Once tempos are decided upon a metronome is a useful tool to set a steady tempo, especially for the march at the start of the set. Following the metronome exactly, especially as a band, is extremely difficult to achieve. The fact is that even the best bands in the world have a degree of minor tempo fluctuation across tunes and even with parts or phrases. This is the human element, and may also be desired expression, at work. To play exactly to a metronome could lead to a rather lifeless, mechanical performance. So just remember, even fractions of a beat per second in variation will put you out from the metronome, but these types of variations will not be discernable to the listener (and most adjudicators). Do avoid the more obvious tempo fluctuations, that is, one or more beats per minute. Although this should be an aim, even top bands occasionally suffer from noticeable tempo change in major contests, so no-one's perfect!
The MSR... on the way out?
Every now and again the place of the MSR is challenged as a relevant and useful aspect to piping, drumming and pipe band contests. There are some - both prominent and populist - who believe the MSR is an irrelevant, boring and anachronistic aspect of our art.
According to Michael Grey, the top class Canadian piper and prolific composer, "Set loyalists will point to tradition. I say, the set is more habit than tradition. We’ve been playing sets for less than eighty years. Set loyalists might say it’s the meat and potatoes of the music offering players technical and performance discipline. Yes, half point there, but there’s far more opportunity to learn about music, technique, harmony, rhythm and the magnificent possibilities of ensemble in a medley performance."
The criticism is often levelled that the same tunes are always played and the genre means nothing to the 'ordinary' non-pipe band listener. There is certainly some truth to this, but this data base represents 44 different marches, 22 strathspeys and 24 reels. Even though there are certain 'favourites' at the Grade 1 level; the Clan MacCrae Society or Highland Wedding, Susan MacLeod, Dora MacLeod or John Morrison of Assynt House and John McKechnie's Big Reel, which are certainly heard often, with the numbers and possible combinations, there is a lot of variety. Another worry to some is the current Worlds Qualifier system in which a band stakes everything on an MSR to get through to the final.
The MSR certainly gains strength as a staple for top solo piping and drumming events, not to mention its global standing - still - in pipe band contests. Interestingly, in January 2010, the respected online journal Pipes|Drums conducted a survey with a question asking whether or not the MSR should be kept. The "eye-opening" results saw 90% saying "Keep it - an essential part of our tradition", whilst only 10% opted for "Drop it - players and crowds want medleys". That is quite an emphatic result.
At the moment, whilst many speculate and even lobby for changes to the various possibilities for contest formats, the Set is popular, accepted and used enough to remain for the foreseeable future.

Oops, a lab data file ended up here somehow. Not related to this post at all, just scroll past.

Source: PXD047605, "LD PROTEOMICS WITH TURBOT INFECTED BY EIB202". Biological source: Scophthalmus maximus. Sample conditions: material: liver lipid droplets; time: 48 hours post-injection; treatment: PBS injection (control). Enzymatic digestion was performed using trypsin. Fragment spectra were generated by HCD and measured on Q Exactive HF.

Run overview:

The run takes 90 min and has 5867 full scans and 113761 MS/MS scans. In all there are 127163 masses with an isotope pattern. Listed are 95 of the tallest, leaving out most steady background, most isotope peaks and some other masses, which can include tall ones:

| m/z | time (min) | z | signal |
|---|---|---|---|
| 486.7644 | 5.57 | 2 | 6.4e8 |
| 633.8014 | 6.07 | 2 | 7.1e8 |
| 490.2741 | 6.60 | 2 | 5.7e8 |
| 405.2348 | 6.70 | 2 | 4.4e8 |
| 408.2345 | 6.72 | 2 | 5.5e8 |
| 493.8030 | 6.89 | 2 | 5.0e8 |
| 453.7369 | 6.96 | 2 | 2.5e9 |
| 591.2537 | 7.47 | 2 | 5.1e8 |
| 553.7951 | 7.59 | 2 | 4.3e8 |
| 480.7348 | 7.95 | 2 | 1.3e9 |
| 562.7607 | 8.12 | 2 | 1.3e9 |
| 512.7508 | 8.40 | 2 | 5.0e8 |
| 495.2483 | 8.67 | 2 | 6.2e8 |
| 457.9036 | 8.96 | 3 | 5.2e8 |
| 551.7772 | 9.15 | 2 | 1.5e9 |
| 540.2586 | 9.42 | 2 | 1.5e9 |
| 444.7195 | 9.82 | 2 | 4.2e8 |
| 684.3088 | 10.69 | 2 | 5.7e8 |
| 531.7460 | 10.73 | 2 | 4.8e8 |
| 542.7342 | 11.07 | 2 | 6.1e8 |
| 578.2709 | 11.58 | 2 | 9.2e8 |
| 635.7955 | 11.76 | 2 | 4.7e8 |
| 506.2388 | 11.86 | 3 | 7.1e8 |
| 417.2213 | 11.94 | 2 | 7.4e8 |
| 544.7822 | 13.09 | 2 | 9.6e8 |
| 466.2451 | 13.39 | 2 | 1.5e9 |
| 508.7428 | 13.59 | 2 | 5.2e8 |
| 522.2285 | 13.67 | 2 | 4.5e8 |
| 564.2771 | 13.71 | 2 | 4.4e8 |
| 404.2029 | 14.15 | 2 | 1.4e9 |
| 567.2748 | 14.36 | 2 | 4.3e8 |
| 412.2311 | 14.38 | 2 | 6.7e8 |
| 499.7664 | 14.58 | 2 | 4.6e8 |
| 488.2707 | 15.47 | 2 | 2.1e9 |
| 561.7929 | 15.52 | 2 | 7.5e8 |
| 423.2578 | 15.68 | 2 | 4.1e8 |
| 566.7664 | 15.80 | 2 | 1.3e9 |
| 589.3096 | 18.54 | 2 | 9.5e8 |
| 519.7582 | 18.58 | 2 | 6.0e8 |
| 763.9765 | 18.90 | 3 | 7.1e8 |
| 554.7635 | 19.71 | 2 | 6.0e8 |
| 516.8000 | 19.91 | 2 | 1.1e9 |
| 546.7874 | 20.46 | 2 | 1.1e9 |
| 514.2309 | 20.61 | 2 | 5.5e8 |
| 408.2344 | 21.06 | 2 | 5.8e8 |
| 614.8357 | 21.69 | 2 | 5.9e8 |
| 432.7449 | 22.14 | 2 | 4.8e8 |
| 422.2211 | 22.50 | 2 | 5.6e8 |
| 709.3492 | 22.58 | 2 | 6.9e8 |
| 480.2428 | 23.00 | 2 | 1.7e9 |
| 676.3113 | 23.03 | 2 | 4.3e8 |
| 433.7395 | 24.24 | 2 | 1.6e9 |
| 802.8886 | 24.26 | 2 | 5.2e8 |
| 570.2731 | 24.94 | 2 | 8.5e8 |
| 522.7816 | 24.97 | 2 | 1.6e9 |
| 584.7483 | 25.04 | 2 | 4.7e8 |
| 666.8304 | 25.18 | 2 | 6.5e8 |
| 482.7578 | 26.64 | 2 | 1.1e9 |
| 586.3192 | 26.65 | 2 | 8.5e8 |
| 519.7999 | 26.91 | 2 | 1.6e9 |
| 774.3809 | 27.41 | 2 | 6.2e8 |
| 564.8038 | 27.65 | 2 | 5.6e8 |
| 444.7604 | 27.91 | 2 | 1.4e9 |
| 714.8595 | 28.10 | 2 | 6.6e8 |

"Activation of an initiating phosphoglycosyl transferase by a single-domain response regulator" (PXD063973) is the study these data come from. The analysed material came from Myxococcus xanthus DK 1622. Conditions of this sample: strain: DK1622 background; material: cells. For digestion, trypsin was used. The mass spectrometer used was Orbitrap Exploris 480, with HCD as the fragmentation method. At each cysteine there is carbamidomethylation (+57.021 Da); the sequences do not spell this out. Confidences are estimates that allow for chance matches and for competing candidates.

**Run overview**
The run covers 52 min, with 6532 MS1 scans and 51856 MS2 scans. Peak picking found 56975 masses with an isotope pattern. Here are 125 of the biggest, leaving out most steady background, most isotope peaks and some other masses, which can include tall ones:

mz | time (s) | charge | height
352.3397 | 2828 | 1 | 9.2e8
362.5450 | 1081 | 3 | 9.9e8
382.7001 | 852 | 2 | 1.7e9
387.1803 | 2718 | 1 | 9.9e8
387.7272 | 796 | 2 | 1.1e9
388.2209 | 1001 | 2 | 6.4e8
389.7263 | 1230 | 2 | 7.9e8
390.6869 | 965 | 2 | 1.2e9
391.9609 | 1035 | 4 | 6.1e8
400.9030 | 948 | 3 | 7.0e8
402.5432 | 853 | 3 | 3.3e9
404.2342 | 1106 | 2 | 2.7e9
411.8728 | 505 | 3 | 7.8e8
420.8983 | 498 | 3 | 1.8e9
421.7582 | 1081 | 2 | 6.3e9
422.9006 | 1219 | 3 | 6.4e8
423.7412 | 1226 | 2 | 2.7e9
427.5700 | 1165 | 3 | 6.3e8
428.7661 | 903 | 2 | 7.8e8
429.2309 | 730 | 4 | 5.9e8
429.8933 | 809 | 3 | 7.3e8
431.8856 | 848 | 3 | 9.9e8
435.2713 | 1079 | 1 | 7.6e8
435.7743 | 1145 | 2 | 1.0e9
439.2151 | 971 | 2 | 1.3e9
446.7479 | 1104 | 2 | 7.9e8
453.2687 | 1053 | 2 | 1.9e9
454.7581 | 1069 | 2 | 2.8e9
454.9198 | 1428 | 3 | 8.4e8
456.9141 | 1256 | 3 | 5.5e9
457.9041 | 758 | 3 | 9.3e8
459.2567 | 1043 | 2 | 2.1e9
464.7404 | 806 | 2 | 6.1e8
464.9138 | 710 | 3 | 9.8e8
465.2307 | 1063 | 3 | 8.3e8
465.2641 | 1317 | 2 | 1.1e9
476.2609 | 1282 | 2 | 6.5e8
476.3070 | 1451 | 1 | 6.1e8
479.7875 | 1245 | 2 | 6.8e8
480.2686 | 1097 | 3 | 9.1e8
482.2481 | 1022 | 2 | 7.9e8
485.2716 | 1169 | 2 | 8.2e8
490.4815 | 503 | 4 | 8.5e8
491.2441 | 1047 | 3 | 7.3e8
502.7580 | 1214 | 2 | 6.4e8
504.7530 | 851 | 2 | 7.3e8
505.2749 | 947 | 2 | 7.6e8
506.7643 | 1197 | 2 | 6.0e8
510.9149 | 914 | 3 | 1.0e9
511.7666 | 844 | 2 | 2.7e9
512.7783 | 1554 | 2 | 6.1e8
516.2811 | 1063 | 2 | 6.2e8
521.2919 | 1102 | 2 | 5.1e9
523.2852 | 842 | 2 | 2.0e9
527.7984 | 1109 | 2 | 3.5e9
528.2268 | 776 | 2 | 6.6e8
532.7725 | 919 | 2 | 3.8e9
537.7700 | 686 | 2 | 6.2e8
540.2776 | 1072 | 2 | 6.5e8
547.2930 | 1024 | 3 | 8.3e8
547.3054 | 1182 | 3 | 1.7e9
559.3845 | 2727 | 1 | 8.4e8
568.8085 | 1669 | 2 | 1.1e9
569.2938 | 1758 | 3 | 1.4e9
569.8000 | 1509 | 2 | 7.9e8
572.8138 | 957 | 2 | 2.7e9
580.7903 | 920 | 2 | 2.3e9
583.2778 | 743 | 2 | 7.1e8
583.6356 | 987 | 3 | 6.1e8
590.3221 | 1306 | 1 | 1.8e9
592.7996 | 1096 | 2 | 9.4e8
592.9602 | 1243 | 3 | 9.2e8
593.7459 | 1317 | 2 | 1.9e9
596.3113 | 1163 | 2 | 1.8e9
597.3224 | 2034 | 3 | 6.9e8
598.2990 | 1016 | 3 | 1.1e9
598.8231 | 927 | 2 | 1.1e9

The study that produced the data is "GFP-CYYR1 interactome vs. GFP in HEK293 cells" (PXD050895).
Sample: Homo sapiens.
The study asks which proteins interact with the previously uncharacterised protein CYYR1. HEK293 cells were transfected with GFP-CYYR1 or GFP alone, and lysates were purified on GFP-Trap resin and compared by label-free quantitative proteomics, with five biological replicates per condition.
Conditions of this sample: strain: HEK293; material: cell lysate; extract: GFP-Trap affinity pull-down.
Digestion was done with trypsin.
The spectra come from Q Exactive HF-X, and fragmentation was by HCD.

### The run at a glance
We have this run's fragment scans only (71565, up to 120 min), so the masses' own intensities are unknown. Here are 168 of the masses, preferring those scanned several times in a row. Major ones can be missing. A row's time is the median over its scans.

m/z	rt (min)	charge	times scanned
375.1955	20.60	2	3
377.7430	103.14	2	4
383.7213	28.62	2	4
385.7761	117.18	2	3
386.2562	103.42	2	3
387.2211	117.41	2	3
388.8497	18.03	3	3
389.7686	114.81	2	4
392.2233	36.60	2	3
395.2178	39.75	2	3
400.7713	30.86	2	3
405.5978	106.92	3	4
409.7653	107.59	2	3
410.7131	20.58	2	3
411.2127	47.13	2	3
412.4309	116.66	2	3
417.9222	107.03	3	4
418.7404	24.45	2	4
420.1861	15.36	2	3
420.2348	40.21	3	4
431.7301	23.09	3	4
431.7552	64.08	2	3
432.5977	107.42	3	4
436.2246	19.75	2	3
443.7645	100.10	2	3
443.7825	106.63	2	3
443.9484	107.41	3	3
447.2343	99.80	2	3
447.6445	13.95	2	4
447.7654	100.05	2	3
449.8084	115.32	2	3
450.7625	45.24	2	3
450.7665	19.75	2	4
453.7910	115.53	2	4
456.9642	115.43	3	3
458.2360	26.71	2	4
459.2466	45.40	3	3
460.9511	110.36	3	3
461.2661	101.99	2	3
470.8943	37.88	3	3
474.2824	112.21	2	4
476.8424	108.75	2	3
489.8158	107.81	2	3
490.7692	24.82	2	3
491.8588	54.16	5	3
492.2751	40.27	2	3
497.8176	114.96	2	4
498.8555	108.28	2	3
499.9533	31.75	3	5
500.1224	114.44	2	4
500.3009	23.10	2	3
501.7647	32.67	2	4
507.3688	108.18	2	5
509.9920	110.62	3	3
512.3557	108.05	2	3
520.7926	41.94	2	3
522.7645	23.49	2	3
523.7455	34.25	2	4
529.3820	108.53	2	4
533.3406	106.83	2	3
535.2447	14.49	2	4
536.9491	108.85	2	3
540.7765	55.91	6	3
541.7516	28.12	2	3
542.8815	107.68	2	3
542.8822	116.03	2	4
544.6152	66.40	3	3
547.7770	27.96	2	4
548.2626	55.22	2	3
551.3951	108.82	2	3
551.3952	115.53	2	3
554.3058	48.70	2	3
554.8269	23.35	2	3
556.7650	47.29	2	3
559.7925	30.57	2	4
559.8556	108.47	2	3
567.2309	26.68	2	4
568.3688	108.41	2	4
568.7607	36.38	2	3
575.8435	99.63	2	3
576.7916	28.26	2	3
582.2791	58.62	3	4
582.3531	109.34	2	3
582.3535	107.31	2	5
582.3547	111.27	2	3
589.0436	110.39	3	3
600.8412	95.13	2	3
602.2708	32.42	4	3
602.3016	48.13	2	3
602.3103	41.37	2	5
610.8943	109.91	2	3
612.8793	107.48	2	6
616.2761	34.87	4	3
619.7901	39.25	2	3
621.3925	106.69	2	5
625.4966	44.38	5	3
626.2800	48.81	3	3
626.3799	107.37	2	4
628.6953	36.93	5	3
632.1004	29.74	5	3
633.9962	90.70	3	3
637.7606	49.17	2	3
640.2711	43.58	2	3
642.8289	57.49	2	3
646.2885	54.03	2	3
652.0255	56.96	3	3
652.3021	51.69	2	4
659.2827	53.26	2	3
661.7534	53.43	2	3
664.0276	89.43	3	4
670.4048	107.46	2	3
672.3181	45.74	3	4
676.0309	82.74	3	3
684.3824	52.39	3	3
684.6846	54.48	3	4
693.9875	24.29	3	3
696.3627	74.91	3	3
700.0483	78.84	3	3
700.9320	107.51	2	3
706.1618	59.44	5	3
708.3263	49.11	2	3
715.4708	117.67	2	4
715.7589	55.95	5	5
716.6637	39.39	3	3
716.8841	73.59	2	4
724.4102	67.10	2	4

What about the medley?
During a presentation on ensemble given in Melbourne on 5 March 2006, Bob Worrall, noted piper, composer and adjudicator, made a specific mention of the 'balance' of tempo between a strathspey and a reel, but in the context of a medley, rather than a MSR. Could the 'balance' to which he referred be the same tempo ratio seen between the middle and last tunes in the competition MSR?
It is very common in many musical selections, or medleys, to hear strathspeys followed by reels. It is a fairly standard and totally logical construction. Often though, these are two-parted, rather than the 'big' strathspeys and reels of the competition set; although some bands do play selected parts of the big tunes within their musical selections and often modern reels are more creatively, rather than traditionally phrased. Worrall also noted the pitfall of playing two successive tunes of the same 'family' at different tempos, ie, one strathspey or reel after another but at a different tempo. So, we should assume – and this is confirmed by what we actually hear in top performances – that two or more small strathspeys or reels played in succession will invariably be of a consistent tempo within that type of tune.
This then begs the question: Might the guide tempo calculator be used to assist with the setting of strathspey and reel tempos in a musical selection? It would seem to be logical that the calculator might be of use here too. Give it a try. Use either the Strathspey or Reel Guide Tempo Calculators and simply ignore the figures relating to the march. Just remember to keep successive strathspeys or reels at a consistent tempo.
Achieving accurate tempo breaks - some guidance
With any performance where changes of tempo are involved - breaks - it is fundamental to the quality of the piece that these are definite, clear and confident. Unlike the modern medley, where bands might experiment with 'hidden' breaks (transitioning into the next tune's rhythm and tempo before the preceding one is totally finished) and bridges, the breaks in the MSR - march-to-strathspey and strathspey-to-reel are more 'standardised'. Although standardised, there are really two distinct approaches. The choice of which style is used is reliant on three factors: 1) the tunes either side of the tempo change, 2) the preference of the band's musical leaders, or the soloist, and 3) the ability and experience of the player(s).
The 'traditional' break
The traditional method of performing the tempo break in the MSR is relatively straight forward. This involves starting the next tune in the set on the next full beat derived from the tempo of the preceding tune. In simple terms, this means starting the strathspey one full march beat after the march's concluding beat, or starting the reel one full strathspey beat after the strathspey finishes. This is the simplest method to achieve a clean break because the changes work from established tempos. This is certainly recommended for those new to playing MSRs.